How categorizing greenhouse gas emissions helps us reduce them
Often, when we read about greenhouse gas emissions, we’re hit by a wave of statistics. But what do these numbers actually mean? In this article, we’ll debunk the three categorizations of carbon emissions that the Environmental Protection Agency (EPA) outlines.
First of all, why did the EPA create these distinctions?
The Greenhouse Gas Reporting Program (GHRCP) requires that high-emitting firms, such as fuel and gas suppliers, track their carbon emission levels. Prior to this rule, the EPA wanted to design a system that would classify emission levels and make it easier to set targeted and attainable goals for limiting them.
The EPA created three distinct categories for greenhouse gas emissions: Scope 1, Scope 2, and Scope 3. Companies can fall into any or all of these categories.
Scope 1 categorizes firms that have high greenhouse gas emissions, that is, companies that are burning fossil-fuels on their premise or are consuming fleet fuel.
Scope 2 emissions are milder than Scope 1, though just as detrimental. Scope 2 includes emissions from electricity generation and heat or steam. The company is accountable for related emissions, including power from a utility provider.
What are the EPA’s goals for Scope 1 and 2 emission reduction?
The good news is Scope 1 and 2 emissions decreased by 46.7% between 2008 and 2019. This is definitely an improvement, but how did the EPA emission categorizations help? And how can they help us continue to reduce emissions?
The EPA achieved this reduction by setting a specific goal: To encourage corporations to use renewable energy sources, like solar and wind energy.
The EPA also targeted fleet fuel use, which produces a large portion of greenhouse gas emissions. Fleets are now trying to move away from petroleum, an environmentally unfriendly form of fuel, and move instead towards using alternative sources.
Scope 3 categorizes emissions that are not directly from a company-controlled or -owned source, but are indirectly produced due to company activity.
Scope 3 emissions include:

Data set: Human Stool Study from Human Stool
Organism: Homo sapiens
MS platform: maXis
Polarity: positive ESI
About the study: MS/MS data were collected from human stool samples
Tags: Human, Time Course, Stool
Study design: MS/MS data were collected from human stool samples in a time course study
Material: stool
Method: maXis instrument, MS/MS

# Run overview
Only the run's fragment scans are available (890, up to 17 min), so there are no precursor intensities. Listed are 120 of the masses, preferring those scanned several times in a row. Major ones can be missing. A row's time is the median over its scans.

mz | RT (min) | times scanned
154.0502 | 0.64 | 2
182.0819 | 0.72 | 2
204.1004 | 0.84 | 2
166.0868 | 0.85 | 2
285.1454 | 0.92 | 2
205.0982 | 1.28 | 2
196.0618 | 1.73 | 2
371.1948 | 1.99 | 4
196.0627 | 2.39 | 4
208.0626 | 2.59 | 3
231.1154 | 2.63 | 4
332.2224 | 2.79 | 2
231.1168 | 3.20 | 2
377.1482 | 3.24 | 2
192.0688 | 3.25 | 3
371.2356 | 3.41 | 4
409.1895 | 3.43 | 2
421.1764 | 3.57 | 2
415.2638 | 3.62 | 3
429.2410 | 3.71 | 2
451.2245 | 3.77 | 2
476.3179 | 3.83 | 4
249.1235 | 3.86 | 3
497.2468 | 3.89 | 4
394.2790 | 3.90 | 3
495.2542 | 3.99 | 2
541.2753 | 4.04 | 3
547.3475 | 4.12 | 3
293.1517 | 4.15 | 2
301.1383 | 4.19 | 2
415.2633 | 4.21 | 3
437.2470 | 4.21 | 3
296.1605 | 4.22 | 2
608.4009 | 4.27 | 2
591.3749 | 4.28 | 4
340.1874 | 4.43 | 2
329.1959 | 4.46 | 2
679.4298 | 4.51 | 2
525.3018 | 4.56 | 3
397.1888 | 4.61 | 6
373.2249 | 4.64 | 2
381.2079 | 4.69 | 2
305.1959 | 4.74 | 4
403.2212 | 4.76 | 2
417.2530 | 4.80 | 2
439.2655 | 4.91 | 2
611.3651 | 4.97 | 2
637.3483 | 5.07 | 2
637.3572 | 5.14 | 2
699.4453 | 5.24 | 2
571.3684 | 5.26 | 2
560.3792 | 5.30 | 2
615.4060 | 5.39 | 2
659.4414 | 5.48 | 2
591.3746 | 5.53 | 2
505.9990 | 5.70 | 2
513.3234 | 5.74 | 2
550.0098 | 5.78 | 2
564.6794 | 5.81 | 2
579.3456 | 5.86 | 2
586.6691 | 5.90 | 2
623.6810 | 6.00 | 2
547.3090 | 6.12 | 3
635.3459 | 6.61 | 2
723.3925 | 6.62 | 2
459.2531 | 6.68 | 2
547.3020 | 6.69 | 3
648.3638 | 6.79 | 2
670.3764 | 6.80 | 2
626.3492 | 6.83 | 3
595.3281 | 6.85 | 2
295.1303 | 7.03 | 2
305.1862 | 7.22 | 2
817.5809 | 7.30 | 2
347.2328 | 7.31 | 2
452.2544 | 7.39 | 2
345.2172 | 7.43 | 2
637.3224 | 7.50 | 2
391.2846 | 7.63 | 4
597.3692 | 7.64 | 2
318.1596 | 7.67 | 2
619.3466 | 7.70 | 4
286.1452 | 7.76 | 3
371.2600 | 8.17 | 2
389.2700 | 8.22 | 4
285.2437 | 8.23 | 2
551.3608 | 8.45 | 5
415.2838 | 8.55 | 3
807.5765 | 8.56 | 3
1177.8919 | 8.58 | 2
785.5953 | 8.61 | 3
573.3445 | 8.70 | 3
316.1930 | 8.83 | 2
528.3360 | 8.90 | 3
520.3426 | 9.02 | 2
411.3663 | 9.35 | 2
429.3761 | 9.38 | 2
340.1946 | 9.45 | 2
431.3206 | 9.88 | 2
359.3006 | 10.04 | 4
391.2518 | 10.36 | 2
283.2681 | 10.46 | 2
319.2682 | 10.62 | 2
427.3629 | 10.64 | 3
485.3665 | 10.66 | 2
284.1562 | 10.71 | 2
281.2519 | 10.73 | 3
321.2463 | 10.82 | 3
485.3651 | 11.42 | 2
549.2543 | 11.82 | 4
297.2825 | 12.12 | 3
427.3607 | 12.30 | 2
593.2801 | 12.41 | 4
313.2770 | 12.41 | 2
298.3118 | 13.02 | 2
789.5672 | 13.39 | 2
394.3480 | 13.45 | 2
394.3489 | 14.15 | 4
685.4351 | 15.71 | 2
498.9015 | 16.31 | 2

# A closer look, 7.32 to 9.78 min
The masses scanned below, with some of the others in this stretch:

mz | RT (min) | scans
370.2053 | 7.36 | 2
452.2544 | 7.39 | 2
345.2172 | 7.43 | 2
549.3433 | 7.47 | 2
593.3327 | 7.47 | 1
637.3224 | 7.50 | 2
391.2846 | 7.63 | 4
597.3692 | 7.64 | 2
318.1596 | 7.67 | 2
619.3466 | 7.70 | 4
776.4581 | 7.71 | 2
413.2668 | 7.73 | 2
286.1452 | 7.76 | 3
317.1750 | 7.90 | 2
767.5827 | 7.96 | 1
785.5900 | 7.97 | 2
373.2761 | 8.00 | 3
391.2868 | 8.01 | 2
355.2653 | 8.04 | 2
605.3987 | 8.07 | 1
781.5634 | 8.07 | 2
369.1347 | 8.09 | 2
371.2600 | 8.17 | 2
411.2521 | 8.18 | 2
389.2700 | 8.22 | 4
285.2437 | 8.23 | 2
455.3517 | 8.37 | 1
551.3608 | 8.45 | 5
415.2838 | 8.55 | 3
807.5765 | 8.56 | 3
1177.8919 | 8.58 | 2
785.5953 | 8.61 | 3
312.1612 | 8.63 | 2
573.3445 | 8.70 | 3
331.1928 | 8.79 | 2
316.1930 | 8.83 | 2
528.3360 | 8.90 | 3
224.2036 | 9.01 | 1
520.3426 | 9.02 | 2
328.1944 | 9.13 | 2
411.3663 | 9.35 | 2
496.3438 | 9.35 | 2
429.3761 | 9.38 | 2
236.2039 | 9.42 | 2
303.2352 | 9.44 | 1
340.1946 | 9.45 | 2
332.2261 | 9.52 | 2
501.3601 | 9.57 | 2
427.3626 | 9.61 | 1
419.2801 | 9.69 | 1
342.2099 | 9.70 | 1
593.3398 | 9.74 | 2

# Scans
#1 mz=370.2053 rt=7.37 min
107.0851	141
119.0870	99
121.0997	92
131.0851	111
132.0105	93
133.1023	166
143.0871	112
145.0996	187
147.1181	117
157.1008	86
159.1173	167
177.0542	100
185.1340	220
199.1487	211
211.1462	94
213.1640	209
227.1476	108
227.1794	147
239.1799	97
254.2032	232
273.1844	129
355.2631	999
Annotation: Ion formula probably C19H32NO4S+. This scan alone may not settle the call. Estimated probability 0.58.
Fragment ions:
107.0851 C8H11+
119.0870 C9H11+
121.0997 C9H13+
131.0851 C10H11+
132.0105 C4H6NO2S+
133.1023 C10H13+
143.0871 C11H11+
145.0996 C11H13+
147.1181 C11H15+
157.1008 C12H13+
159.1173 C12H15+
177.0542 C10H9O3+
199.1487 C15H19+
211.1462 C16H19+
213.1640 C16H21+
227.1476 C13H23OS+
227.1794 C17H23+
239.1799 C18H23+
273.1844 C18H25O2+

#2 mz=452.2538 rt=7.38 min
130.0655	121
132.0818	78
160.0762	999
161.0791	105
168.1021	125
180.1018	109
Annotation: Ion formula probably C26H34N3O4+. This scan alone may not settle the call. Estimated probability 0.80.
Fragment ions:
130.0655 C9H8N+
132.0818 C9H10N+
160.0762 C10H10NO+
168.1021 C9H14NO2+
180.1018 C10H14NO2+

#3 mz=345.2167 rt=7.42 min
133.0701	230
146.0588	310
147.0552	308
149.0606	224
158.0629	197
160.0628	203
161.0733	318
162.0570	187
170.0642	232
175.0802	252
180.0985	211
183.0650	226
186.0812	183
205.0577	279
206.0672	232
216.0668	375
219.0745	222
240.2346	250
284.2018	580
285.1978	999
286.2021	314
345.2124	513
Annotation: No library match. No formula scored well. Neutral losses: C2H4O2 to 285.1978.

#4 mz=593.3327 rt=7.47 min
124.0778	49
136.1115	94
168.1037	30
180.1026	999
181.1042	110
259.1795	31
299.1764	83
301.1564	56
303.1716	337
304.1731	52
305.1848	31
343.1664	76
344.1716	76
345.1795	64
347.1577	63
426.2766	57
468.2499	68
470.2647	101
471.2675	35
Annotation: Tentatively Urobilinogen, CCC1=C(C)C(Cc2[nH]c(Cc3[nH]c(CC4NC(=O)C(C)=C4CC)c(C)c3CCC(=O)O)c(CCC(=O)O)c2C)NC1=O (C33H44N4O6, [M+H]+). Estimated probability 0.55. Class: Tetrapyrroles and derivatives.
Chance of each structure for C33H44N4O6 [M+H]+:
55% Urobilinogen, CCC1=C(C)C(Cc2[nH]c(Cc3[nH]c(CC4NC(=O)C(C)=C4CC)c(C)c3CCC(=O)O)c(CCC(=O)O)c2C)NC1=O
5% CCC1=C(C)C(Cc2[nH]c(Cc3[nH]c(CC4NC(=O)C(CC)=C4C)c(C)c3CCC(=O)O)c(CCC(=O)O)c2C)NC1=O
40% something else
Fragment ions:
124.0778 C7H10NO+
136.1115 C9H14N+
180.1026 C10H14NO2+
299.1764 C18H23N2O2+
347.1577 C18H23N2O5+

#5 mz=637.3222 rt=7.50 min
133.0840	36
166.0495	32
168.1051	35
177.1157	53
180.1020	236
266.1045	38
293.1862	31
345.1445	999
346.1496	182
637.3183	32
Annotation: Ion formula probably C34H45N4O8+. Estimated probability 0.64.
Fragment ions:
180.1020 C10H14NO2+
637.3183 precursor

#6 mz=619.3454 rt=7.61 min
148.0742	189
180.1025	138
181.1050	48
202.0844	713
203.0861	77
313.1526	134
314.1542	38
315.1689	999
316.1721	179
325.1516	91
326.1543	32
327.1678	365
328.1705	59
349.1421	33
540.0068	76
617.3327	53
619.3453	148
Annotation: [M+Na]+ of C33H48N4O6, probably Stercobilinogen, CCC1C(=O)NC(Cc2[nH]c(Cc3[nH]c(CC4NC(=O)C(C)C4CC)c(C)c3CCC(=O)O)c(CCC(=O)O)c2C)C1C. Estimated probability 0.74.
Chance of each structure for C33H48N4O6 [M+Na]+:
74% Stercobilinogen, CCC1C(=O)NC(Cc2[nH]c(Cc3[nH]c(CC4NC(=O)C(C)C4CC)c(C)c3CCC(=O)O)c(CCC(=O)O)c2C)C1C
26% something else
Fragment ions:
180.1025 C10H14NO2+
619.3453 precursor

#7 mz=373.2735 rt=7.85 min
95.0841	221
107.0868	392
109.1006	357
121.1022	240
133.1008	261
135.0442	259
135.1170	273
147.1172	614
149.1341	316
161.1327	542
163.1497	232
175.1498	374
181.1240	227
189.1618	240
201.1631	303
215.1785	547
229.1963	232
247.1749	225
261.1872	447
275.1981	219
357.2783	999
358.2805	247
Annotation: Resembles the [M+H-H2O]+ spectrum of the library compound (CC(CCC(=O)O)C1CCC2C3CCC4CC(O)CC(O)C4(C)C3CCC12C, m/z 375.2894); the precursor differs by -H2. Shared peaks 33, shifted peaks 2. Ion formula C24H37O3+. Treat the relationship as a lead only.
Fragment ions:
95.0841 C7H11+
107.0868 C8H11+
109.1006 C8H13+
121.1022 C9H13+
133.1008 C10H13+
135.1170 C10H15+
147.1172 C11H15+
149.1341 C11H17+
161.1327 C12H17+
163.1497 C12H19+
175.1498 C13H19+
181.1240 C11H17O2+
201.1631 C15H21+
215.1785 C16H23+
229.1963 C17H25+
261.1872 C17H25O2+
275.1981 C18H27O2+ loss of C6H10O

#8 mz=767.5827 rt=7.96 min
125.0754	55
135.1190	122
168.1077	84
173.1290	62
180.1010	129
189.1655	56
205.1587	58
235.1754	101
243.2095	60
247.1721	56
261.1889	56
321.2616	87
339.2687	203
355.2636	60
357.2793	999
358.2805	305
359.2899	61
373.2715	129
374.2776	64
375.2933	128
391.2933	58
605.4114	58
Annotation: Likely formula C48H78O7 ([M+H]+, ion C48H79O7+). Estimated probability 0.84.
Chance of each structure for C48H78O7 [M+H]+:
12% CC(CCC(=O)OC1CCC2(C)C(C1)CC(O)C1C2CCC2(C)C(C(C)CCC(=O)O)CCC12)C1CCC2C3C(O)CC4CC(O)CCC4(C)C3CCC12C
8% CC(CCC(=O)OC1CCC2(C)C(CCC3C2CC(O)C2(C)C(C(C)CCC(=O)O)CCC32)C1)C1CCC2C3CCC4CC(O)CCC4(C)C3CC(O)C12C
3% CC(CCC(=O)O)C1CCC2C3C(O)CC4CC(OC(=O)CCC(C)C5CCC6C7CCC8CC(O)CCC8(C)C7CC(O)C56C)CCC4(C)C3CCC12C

- Emissions produced by commuting employees
- Emissions caused by waste disposal
- Emissions due to the transportation and distribution of electricity that the firm purchases (also called T&D losses)
Scope 3 is the most common category — most companies fall under Scope 3, including much of the food and beverage industry.
Keep in mind that companies can fall under multiple Scopes. Many Scope 3 companies also produce some Scope 1 and 2 emissions, such as Pepsi, Nestlé and Coca Cola. All three of these companies have emission reduction plans and have reported a gradual decrease in their emission levels over the past few years.
What are the EPA’s goals for Scope 3 emission reduction?
The EPA has encouraged companies to decrease employee travel to help lower Scope 3 emissions. Due to the video-conferencing technology that has developed in recent years, employee travel has decreased dramatically. Especially in the last few months, due to the pandemic, companies have increasingly begun going virtual.
The EPA targeted Scope 3 emissions specifically in its latest sustainability plan. Along with providing companies with information about alternative, less harmful energy sources, the plan encourages companies to help shorten their employees’ commutes and invite them to commute in a more sustainable way, like biking or walking.
As a result, emissions caused by employee commuting decreased by 37.1% between 2008 and 2017.
What can you do to reduce your greenhouse gas emissions?
The No. 1 thing you can do is select an environmentally friendly shipping method. Shared truckload (STL) combines your LTL freight with that of another shipper into one multi-stop load. This is cheaper than shipping LTL or TL and reduces trucking-related emissions by up to 40%.
You can also consider using sustainable shipping materials, such as corrugated shipping pallets. Corrugated pallets can sometimes be more expensive, but they help you save on recycling costs.
Another way to lower your emissions is to work with environmentally conscious partners. For example, pick a freight broker that puts the planet first. Flock Freight, the only certified B Corporation freight shipping company, achieved B Corp status due to its extensive work towards reducing emissions in the freight industry. Last year, Flock Freight shrunk trucking-related carbon emissions by over 4,335 metric tons. The company’s shared truckload service helps shippers decrease transportation-related emissions by up to 40%. Currently, Flock Freight is continuing to work towards its goal of reducing carbon emissions by 5,000 metric tons and more.
Is reducing your CO2 emissions worth the cost?
The freight industry has a big carbon footprint, but businesses can use the power of choice to lower their emissions. Modernizing your operations will help you not only meet sustainability goals, but also lower your logistics costs in the long term. Invest the time to adopt more environmentally friendly practices; you’ll not only begin to solve today’s problems, you’ll help ensure a better future for the next generation.